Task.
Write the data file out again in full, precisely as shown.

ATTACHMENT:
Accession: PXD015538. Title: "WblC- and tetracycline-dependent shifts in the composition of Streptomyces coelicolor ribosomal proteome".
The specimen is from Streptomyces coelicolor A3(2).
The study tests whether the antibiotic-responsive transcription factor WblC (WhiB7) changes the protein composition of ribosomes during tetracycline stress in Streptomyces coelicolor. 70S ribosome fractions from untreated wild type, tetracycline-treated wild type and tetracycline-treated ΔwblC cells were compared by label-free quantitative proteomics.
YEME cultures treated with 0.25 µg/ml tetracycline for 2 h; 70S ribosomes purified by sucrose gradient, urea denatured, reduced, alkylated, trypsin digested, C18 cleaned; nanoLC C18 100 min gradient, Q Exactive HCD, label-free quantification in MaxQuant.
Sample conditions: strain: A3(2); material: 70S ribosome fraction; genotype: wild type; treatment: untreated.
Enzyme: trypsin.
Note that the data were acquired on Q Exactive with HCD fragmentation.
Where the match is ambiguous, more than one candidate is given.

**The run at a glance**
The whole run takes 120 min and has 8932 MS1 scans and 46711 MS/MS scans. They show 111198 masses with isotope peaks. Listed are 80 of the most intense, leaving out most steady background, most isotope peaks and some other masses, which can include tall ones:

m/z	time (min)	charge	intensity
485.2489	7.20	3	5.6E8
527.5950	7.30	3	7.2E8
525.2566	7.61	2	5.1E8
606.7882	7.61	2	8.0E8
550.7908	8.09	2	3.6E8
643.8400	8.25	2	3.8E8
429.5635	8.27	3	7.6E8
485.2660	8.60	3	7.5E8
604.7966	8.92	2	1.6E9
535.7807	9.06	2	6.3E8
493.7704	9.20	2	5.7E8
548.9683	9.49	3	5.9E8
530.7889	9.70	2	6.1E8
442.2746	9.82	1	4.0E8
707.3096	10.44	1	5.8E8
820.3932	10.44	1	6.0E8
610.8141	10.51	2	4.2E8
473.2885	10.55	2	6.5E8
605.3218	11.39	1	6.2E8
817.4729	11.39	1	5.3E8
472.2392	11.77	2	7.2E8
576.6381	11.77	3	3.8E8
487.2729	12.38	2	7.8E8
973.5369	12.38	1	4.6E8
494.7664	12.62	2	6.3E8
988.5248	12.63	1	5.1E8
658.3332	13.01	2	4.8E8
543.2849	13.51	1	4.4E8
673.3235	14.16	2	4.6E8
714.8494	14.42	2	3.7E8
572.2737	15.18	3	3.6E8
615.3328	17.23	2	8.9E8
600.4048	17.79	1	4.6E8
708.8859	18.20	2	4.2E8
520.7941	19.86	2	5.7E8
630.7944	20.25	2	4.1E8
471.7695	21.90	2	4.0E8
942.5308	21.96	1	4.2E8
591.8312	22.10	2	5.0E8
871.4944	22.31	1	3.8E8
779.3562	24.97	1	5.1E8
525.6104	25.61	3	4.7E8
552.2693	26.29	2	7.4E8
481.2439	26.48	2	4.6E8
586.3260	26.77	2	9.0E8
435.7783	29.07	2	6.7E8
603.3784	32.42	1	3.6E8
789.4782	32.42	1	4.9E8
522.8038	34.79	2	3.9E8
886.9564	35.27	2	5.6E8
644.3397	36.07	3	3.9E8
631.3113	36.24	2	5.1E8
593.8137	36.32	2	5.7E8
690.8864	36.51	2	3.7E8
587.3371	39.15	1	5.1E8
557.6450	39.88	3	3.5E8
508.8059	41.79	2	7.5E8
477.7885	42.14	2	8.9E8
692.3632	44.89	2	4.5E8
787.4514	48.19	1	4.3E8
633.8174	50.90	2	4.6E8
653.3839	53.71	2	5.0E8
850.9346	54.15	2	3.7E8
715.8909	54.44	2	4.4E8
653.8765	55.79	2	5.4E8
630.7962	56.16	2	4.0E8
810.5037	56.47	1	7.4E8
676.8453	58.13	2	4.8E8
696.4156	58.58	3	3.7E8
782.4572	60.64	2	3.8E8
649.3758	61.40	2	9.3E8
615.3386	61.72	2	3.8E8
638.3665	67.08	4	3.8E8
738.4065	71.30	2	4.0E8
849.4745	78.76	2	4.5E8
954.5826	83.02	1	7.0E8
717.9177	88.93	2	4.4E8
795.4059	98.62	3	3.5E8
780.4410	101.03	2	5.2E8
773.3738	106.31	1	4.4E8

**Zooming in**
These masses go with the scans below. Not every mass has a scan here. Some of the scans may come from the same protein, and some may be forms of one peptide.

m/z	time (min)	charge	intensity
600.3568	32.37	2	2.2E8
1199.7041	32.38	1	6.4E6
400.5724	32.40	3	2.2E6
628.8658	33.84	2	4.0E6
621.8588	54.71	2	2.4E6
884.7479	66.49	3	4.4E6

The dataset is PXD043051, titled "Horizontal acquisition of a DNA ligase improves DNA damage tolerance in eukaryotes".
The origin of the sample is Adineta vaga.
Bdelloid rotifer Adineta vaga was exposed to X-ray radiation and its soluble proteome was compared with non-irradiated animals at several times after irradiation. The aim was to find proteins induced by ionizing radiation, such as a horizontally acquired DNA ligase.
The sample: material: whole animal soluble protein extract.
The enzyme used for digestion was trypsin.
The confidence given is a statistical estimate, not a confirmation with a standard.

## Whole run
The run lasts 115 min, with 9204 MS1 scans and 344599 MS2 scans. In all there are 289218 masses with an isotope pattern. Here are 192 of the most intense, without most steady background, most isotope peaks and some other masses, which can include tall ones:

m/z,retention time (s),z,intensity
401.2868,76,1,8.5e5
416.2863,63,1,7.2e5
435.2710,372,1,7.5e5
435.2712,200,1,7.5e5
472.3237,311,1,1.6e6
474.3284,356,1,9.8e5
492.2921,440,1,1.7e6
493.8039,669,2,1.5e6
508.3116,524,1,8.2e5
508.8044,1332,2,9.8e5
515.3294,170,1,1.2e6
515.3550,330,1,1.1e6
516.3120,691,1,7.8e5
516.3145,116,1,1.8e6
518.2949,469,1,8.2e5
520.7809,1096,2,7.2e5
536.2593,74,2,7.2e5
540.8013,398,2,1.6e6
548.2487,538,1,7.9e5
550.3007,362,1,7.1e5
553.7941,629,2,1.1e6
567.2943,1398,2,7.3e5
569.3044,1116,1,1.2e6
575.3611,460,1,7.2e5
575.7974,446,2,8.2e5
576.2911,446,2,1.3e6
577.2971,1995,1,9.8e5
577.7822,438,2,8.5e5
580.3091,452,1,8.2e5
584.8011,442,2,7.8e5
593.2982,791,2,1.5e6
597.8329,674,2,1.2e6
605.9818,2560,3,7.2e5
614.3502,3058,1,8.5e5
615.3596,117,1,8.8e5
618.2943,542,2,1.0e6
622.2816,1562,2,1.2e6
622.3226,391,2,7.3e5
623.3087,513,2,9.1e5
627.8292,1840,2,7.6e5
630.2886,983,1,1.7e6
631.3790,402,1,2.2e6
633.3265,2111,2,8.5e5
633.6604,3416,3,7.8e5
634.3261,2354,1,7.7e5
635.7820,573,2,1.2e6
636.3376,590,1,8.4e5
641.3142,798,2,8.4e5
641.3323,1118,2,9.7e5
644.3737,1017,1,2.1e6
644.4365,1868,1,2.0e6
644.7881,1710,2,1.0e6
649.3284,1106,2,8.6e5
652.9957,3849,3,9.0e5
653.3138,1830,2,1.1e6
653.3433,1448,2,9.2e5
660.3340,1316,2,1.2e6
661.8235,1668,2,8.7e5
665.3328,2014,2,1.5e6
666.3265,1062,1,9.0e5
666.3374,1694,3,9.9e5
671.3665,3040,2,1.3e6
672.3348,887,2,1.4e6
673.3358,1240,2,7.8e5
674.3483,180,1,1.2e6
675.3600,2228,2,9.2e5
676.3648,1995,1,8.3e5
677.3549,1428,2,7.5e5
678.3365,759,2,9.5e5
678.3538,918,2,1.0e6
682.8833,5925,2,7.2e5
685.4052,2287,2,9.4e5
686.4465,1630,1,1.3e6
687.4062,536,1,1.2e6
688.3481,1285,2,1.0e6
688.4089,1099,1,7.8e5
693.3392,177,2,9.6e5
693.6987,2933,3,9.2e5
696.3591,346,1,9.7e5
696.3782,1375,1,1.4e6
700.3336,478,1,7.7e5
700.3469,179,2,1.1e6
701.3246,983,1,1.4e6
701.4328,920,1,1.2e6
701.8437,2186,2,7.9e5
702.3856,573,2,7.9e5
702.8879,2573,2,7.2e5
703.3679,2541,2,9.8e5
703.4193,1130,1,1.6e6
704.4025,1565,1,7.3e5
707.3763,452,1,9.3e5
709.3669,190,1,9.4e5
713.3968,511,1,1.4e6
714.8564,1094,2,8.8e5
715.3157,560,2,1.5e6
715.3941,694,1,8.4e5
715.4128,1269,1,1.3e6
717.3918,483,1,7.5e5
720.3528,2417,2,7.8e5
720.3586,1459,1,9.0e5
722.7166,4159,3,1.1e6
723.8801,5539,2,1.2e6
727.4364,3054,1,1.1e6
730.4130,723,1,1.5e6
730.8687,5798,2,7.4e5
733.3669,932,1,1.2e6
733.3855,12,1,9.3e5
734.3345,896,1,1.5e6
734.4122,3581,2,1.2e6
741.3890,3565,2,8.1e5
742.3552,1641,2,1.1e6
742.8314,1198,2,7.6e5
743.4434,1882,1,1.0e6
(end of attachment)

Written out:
Accession: PXD015538. Title: "WblC- and tetracycline-dependent shifts in the composition of Streptomyces coelicolor ribosomal proteome".
The specimen is from Streptomyces coelicolor A3(2).
The study tests whether the antibiotic-responsive transcription factor WblC (WhiB7) changes the protein composition of ribosomes during tetracycline stress in Streptomyces coelicolor. 70S ribosome fractions from untreated wild type, tetracycline-treated wild type and tetracycline-treated ΔwblC cells were compared by label-free quantitative proteomics.
YEME cultures treated with 0.25 µg/ml tetracycline for 2 h; 70S ribosomes purified by sucrose gradient, urea denatured, reduced, alkylated, trypsin digested, C18 cleaned; nanoLC C18 100 min gradient, Q Exactive HCD, label-free quantification in MaxQuant.
Sample conditions: strain: A3(2); material: 70S ribosome fraction; genotype: wild type; treatment: untreated.
Enzyme: trypsin.
Note that the data were acquired on Q Exactive with HCD fragmentation.
Where the match is ambiguous, more than one candidate is given.

**The run at a glance**
The whole run takes 120 min and has 8932 MS1 scans and 46711 MS/MS scans. They show 111198 masses with isotope peaks. Listed are 80 of the most intense, leaving out most steady background, most isotope peaks and some other masses, which can include tall ones:

m/z	time (min)	charge	intensity
485.2489	7.20	3	5.6E8
527.5950	7.30	3	7.2E8
525.2566	7.61	2	5.1E8
606.7882	7.61	2	8.0E8
550.7908	8.09	2	3.6E8
643.8400	8.25	2	3.8E8
429.5635	8.27	3	7.6E8
485.2660	8.60	3	7.5E8
604.7966	8.92	2	1.6E9
535.7807	9.06	2	6.3E8
493.7704	9.20	2	5.7E8
548.9683	9.49	3	5.9E8
530.7889	9.70	2	6.1E8
442.2746	9.82	1	4.0E8
707.3096	10.44	1	5.8E8
820.3932	10.44	1	6.0E8
610.8141	10.51	2	4.2E8
473.2885	10.55	2	6.5E8
605.3218	11.39	1	6.2E8
817.4729	11.39	1	5.3E8
472.2392	11.77	2	7.2E8
576.6381	11.77	3	3.8E8
487.2729	12.38	2	7.8E8
973.5369	12.38	1	4.6E8
494.7664	12.62	2	6.3E8
988.5248	12.63	1	5.1E8
658.3332	13.01	2	4.8E8
543.2849	13.51	1	4.4E8
673.3235	14.16	2	4.6E8
714.8494	14.42	2	3.7E8
572.2737	15.18	3	3.6E8
615.3328	17.23	2	8.9E8
600.4048	17.79	1	4.6E8
708.8859	18.20	2	4.2E8
520.7941	19.86	2	5.7E8
630.7944	20.25	2	4.1E8
471.7695	21.90	2	4.0E8
942.5308	21.96	1	4.2E8
591.8312	22.10	2	5.0E8
871.4944	22.31	1	3.8E8
779.3562	24.97	1	5.1E8
525.6104	25.61	3	4.7E8
552.2693	26.29	2	7.4E8
481.2439	26.48	2	4.6E8
586.3260	26.77	2	9.0E8
435.7783	29.07	2	6.7E8
603.3784	32.42	1	3.6E8
789.4782	32.42	1	4.9E8
522.8038	34.79	2	3.9E8
886.9564	35.27	2	5.6E8
644.3397	36.07	3	3.9E8
631.3113	36.24	2	5.1E8
593.8137	36.32	2	5.7E8
690.8864	36.51	2	3.7E8
587.3371	39.15	1	5.1E8
557.6450	39.88	3	3.5E8
508.8059	41.79	2	7.5E8
477.7885	42.14	2	8.9E8
692.3632	44.89	2	4.5E8
787.4514	48.19	1	4.3E8
633.8174	50.90	2	4.6E8
653.3839	53.71	2	5.0E8
850.9346	54.15	2	3.7E8
715.8909	54.44	2	4.4E8
653.8765	55.79	2	5.4E8
630.7962	56.16	2	4.0E8
810.5037	56.47	1	7.4E8
676.8453	58.13	2	4.8E8
696.4156	58.58	3	3.7E8
782.4572	60.64	2	3.8E8
649.3758	61.40	2	9.3E8
615.3386	61.72	2	3.8E8
638.3665	67.08	4	3.8E8
738.4065	71.30	2	4.0E8
849.4745	78.76	2	4.5E8
954.5826	83.02	1	7.0E8
717.9177	88.93	2	4.4E8
795.4059	98.62	3	3.5E8
780.4410	101.03	2	5.2E8
773.3738	106.31	1	4.4E8

**Zooming in**
These masses go with the scans below. Not every mass has a scan here. Some of the scans may come from the same protein, and some may be forms of one peptide.

m/z	time (min)	charge	intensity
600.3568	32.37	2	2.2E8
1199.7041	32.38	1	6.4E6
400.5724	32.40	3	2.2E6
628.8658	33.84	2	4.0E6
621.8588	54.71	2	2.4E6
884.7479	66.49	3	4.4E6

The dataset is PXD043051, titled "Horizontal acquisition of a DNA ligase improves DNA damage tolerance in eukaryotes".
The origin of the sample is Adineta vaga.
Bdelloid rotifer Adineta vaga was exposed to X-ray radiation and its soluble proteome was compared with non-irradiated animals at several times after irradiation. The aim was to find proteins induced by ionizing radiation, such as a horizontally acquired DNA ligase.
The sample: material: whole animal soluble protein extract.
The enzyme used for digestion was trypsin.
The confidence given is a statistical estimate, not a confirmation with a standard.

## Whole run
The run lasts 115 min, with 9204 MS1 scans and 344599 MS2 scans. In all there are 289218 masses with an isotope pattern. Here are 192 of the most intense, without most steady background, most isotope peaks and some other masses, which can include tall ones:

m/z,retention time (s),z,intensity
401.2868,76,1,8.5e5
416.2863,63,1,7.2e5
435.2710,372,1,7.5e5
435.2712,200,1,7.5e5
472.3237,311,1,1.6e6
474.3284,356,1,9.8e5
492.2921,440,1,1.7e6
493.8039,669,2,1.5e6
508.3116,524,1,8.2e5
508.8044,1332,2,9.8e5
515.3294,170,1,1.2e6
515.3550,330,1,1.1e6
516.3120,691,1,7.8e5
516.3145,116,1,1.8e6
518.2949,469,1,8.2e5
520.7809,1096,2,7.2e5
536.2593,74,2,7.2e5
540.8013,398,2,1.6e6
548.2487,538,1,7.9e5
550.3007,362,1,7.1e5
553.7941,629,2,1.1e6
567.2943,1398,2,7.3e5
569.3044,1116,1,1.2e6
575.3611,460,1,7.2e5
575.7974,446,2,8.2e5
576.2911,446,2,1.3e6
577.2971,1995,1,9.8e5
577.7822,438,2,8.5e5
580.3091,452,1,8.2e5
584.8011,442,2,7.8e5
593.2982,791,2,1.5e6
597.8329,674,2,1.2e6
605.9818,2560,3,7.2e5
614.3502,3058,1,8.5e5
615.3596,117,1,8.8e5
618.2943,542,2,1.0e6
622.2816,1562,2,1.2e6
622.3226,391,2,7.3e5
623.3087,513,2,9.1e5
627.8292,1840,2,7.6e5
630.2886,983,1,1.7e6
631.3790,402,1,2.2e6
633.3265,2111,2,8.5e5
633.6604,3416,3,7.8e5
634.3261,2354,1,7.7e5
635.7820,573,2,1.2e6
636.3376,590,1,8.4e5
641.3142,798,2,8.4e5
641.3323,1118,2,9.7e5
644.3737,1017,1,2.1e6
644.4365,1868,1,2.0e6
644.7881,1710,2,1.0e6
649.3284,1106,2,8.6e5
652.9957,3849,3,9.0e5
653.3138,1830,2,1.1e6
653.3433,1448,2,9.2e5
660.3340,1316,2,1.2e6
661.8235,1668,2,8.7e5
665.3328,2014,2,1.5e6
666.3265,1062,1,9.0e5
666.3374,1694,3,9.9e5
671.3665,3040,2,1.3e6
672.3348,887,2,1.4e6
673.3358,1240,2,7.8e5
674.3483,180,1,1.2e6
675.3600,2228,2,9.2e5
676.3648,1995,1,8.3e5
677.3549,1428,2,7.5e5
678.3365,759,2,9.5e5
678.3538,918,2,1.0e6
682.8833,5925,2,7.2e5
685.4052,2287,2,9.4e5
686.4465,1630,1,1.3e6
687.4062,536,1,1.2e6
688.3481,1285,2,1.0e6
688.4089,1099,1,7.8e5
693.3392,177,2,9.6e5
693.6987,2933,3,9.2e5
696.3591,346,1,9.7e5
696.3782,1375,1,1.4e6
700.3336,478,1,7.7e5
700.3469,179,2,1.1e6
701.3246,983,1,1.4e6
701.4328,920,1,1.2e6
701.8437,2186,2,7.9e5
702.3856,573,2,7.9e5
702.8879,2573,2,7.2e5
703.3679,2541,2,9.8e5
703.4193,1130,1,1.6e6
704.4025,1565,1,7.3e5
707.3763,452,1,9.3e5
709.3669,190,1,9.4e5
713.3968,511,1,1.4e6
714.8564,1094,2,8.8e5
715.3157,560,2,1.5e6
715.3941,694,1,8.4e5
715.4128,1269,1,1.3e6
717.3918,483,1,7.5e5
720.3528,2417,2,7.8e5
720.3586,1459,1,9.0e5
722.7166,4159,3,1.1e6
723.8801,5539,2,1.2e6
727.4364,3054,1,1.1e6
730.4130,723,1,1.5e6
730.8687,5798,2,7.4e5
733.3669,932,1,1.2e6
733.3855,12,1,9.3e5
734.3345,896,1,1.5e6
734.4122,3581,2,1.2e6
741.3890,3565,2,8.1e5
742.3552,1641,2,1.1e6
742.8314,1198,2,7.6e5
743.4434,1882,1,1.0e6